The word trauma used to be a term that was mainly used in the field of social work and other helping professions, but lately it has become more common in everyday conversations. Oprah is even talking about it! And for good reason. Research such as the Adverse Childhood Experience Study has helped bring into the limelight the impacts that early childhood trauma can have on us as individuals. The more trauma’s impact is studied and shared the more important it is for everyone to learn about what it is and the effects it can have on us and on our campus community.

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At some point in our lives, most of us will live through a traumatic event. It could be a car accident, a natural disaster, a medical emergency, a fire—or we could experience a trauma inflicted by another person in the form of sexual assault, domestic abuse, or combat. Trauma can also come from seeing another person be seriously hurt or killed, or learning about something awful that happened to a person we love.

Broadly speaking, trauma is defined as an emotional response to a terrible event or series of events. Traumatizing events can take a serious emotional toll on those involved, even if the event did not cause physical damage. Everyone’s experience of traumatic events will be different. How people are affected, cope, and recover varies greatly.

Trauma can raise our stress levels making it difficult to focus and retain information, sleep, and maintain healthy relationships. Trauma impacts how we see the world and the people around us. It can make it difficult for someone who has experienced trauma to tell the difference between a non-threatening situation and a peaceful one.

How can we lessen the effects of trauma here on campus? The simple answer is by building and fostering resilience. Resilience is generally used to describe an individual’s ability to “bounce back” or recover, even in the face of highly stressful and traumatic experiences.

While there is no one magic solution to heal from a traumatic event, these six factors can help build a solid path on the road to building resilience and promoting recovery here at Illinois State University.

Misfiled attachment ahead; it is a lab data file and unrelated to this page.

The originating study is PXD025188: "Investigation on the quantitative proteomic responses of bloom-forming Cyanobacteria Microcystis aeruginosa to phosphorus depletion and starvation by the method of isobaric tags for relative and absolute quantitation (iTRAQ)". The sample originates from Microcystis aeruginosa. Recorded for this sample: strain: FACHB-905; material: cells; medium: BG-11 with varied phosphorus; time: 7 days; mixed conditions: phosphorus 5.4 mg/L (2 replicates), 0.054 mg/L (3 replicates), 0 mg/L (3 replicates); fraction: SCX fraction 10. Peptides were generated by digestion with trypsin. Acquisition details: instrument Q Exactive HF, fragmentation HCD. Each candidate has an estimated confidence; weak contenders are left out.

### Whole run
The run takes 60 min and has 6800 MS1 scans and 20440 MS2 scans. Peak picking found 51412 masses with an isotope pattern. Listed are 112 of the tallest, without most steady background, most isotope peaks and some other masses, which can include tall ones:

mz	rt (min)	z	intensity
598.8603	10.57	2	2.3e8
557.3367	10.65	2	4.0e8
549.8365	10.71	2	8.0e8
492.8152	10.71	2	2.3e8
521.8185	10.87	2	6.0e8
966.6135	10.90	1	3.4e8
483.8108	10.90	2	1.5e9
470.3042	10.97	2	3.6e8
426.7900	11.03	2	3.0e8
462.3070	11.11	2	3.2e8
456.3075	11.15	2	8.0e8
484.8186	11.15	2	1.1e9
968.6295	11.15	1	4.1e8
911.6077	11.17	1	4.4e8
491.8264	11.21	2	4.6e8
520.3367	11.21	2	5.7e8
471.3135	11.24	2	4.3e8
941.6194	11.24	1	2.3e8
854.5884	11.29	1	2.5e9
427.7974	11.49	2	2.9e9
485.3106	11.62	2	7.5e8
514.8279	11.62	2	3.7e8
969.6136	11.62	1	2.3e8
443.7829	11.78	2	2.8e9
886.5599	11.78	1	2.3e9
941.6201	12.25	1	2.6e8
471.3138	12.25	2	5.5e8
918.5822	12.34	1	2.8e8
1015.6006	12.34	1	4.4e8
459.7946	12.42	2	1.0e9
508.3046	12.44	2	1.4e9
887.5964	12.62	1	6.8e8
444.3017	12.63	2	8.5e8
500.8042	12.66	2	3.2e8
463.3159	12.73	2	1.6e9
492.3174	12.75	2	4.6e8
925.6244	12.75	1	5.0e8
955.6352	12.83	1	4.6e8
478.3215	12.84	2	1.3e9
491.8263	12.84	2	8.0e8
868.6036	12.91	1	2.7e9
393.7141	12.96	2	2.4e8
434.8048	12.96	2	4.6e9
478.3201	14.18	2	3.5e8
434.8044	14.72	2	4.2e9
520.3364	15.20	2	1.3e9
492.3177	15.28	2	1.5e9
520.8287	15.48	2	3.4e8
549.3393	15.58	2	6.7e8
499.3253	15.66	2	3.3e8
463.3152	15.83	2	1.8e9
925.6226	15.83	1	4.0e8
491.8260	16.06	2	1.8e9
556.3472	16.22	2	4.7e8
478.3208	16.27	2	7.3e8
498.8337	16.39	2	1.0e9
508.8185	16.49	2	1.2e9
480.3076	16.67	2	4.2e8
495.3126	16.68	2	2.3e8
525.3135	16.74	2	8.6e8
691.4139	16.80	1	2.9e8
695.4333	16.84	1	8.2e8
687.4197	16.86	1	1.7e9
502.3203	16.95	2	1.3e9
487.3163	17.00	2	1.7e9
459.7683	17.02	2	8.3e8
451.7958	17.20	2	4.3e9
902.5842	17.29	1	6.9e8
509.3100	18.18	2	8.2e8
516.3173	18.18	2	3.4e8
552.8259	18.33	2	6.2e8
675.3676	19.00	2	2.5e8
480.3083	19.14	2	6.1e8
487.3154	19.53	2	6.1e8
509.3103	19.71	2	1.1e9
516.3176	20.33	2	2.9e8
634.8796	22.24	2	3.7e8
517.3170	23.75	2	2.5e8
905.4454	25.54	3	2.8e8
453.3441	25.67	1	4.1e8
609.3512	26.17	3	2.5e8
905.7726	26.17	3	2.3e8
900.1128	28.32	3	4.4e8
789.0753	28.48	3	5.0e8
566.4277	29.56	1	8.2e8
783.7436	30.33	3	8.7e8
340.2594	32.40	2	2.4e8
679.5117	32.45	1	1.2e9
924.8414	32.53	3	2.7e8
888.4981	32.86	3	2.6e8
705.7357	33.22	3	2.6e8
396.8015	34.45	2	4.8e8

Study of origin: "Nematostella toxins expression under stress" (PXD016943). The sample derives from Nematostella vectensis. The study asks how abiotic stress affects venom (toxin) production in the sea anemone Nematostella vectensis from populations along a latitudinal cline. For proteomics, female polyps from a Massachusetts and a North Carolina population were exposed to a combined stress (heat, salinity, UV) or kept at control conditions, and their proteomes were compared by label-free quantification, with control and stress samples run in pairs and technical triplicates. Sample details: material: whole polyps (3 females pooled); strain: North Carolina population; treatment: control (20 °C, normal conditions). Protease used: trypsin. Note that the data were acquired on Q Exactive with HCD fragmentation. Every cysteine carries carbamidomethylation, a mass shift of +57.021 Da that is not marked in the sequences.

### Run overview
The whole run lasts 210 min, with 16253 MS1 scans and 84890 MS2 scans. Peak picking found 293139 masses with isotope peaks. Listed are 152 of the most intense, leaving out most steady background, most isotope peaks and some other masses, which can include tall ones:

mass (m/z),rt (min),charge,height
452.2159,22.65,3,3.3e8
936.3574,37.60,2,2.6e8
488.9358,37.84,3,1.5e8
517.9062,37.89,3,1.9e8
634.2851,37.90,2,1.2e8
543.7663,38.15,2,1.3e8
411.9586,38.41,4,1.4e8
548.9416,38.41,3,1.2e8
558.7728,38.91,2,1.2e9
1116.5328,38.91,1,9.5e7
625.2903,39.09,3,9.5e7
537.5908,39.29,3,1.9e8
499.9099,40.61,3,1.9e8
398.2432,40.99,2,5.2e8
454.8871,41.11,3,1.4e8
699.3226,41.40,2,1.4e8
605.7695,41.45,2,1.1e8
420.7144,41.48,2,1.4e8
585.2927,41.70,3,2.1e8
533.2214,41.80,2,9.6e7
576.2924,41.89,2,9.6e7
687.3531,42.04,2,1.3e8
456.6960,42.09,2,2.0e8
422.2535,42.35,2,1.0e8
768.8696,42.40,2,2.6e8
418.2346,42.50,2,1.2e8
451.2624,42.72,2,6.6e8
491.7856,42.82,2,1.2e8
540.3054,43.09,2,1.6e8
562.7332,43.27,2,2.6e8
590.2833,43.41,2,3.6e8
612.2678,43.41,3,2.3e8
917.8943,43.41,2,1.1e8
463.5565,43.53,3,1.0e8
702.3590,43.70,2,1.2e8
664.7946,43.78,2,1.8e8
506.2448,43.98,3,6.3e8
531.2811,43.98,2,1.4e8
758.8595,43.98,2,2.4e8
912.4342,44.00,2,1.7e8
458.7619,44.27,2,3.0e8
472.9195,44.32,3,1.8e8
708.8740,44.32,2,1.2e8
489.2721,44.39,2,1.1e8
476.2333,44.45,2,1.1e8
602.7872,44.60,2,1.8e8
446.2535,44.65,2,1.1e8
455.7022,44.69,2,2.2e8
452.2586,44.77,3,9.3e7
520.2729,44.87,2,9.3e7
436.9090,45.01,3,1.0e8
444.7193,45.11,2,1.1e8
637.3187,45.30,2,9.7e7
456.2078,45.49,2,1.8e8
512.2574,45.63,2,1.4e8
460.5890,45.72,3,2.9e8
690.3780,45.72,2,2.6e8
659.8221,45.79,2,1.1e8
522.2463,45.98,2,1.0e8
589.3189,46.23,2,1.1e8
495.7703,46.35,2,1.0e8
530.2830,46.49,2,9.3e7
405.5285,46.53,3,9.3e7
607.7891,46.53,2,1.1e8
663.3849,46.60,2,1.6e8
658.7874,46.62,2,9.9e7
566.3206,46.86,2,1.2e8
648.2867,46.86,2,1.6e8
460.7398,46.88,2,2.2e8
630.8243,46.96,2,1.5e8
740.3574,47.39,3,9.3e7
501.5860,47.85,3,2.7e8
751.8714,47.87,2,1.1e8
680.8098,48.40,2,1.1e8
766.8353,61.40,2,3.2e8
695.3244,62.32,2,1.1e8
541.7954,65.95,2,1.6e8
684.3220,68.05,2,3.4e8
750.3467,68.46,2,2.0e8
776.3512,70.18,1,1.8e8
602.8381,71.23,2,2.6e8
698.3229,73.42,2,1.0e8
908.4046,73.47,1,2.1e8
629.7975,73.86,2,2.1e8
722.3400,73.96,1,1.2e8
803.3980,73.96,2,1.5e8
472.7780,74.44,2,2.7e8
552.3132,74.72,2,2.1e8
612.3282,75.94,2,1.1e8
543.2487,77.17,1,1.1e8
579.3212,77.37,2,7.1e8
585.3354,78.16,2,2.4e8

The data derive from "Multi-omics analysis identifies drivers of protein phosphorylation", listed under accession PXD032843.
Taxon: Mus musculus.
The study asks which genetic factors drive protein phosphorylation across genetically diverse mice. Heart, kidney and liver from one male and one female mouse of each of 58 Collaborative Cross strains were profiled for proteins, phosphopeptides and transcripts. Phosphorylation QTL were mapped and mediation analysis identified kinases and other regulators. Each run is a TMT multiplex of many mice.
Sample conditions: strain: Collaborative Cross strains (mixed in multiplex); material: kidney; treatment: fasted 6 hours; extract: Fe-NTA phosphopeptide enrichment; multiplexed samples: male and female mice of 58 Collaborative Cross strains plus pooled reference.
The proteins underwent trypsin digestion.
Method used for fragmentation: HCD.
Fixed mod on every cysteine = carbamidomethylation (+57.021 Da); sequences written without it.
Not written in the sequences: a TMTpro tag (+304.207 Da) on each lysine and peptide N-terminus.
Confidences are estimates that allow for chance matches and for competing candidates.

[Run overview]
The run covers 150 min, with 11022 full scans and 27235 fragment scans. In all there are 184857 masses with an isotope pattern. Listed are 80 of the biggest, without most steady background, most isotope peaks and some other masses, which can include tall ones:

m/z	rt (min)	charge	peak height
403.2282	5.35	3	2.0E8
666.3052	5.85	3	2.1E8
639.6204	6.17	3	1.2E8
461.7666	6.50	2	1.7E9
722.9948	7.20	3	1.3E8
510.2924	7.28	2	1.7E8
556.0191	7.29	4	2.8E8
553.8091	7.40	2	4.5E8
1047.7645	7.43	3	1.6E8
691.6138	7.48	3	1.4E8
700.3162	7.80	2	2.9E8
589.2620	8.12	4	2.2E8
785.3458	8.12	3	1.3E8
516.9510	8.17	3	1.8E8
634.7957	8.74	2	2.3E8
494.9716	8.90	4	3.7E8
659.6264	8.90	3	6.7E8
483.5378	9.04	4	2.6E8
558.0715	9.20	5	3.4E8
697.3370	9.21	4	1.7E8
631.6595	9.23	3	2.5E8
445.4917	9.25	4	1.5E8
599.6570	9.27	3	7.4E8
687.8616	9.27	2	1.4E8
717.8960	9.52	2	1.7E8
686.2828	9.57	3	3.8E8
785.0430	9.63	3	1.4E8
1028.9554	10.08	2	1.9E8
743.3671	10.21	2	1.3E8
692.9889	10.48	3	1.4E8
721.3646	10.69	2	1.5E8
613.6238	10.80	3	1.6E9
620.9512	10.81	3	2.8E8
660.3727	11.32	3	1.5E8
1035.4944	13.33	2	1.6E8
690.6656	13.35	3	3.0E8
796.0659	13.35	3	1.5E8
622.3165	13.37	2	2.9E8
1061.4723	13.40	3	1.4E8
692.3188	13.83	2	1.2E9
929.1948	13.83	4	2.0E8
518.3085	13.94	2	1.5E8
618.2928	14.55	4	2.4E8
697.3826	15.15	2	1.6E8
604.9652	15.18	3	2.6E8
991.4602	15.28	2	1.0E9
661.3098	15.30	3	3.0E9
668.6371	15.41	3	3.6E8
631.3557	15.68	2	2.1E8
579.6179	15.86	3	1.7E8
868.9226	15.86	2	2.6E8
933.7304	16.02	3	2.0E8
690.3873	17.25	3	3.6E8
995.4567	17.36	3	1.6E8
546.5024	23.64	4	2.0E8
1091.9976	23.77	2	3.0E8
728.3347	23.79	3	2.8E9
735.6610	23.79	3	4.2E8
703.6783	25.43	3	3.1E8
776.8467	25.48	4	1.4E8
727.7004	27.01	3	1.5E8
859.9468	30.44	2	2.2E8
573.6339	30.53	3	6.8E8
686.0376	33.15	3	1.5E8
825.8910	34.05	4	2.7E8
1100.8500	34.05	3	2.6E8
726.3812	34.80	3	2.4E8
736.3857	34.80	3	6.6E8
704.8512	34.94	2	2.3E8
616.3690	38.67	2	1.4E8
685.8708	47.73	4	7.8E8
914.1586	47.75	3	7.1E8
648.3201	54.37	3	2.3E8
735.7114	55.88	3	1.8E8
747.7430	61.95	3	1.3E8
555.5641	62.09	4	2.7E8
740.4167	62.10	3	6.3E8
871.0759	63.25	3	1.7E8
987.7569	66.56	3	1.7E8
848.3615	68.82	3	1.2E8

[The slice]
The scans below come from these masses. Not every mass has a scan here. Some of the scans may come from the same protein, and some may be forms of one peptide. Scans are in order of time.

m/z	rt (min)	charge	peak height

Sleep. We all know how important sleep can be to our overall wellness. Getting a good night’s sleep can be easier said than done for a survivor of trauma. Here are some helpful tips for creating a good sleep environment.

Mediation/Mindfulness. Practicing mindfulness brings us more into the present, and it offers techniques for dealing with negative emotions when they arise. That way, instead of getting carried away into fear, anger, or despair, we can work through them more deliberately. Illinois State University offers a mindfulness student group as well as professionally led mindfulness classes for students, faculty, and staff.

Nutrition. Eating a good and balanced diet is important for all aspects of wellness, especially when dealing with and recovering from a stressful or traumatic life event. Illinois State University can help with nutrition consults.

Talk therapy. Sometimes the simple act of communicating and connecting with another individual is powerful enough to help someone move past the traumatic event and start to heal. Other times having a trained counselor may be something that an individual seeks out. Student Counseling services at Illinois State University offers confidential trained counselors for students who may be seeking additional talk therapy.

Exercise. Regular physical exercise has many positive physical health outcomes, such as improved cardiovascular health, weight loss, and greater flexibility and mobility. In addition to these physical health outcomes, regular exercise can also have a positive impact on your mental health by reducing anxiety and depression. The Student Fitness Center is open seven days a week and offers many structured group classes as well as traditional cardio machines, weights, swimming pool, and indoor track.

Touch. Many people understand the benefits of massage therapy for physical injury and pain. However, massage can have a profound benefit for those dealing with deeper sources of anguish caused by trauma. Health Promotion and Wellness partners with Aches Away massage specialists to offer massage services on campus in 153 McCormick Hall on Wednesdays and Thursdays for only $1 a minute.

Illinois State University is a big campus. Remember that who we walk by in the Quad, take classes with, or work alongside may be living with the scars of a traumatic life event. We never truly know what others may be dealing with—so always remember to practice kindness to others and especially to ourselves.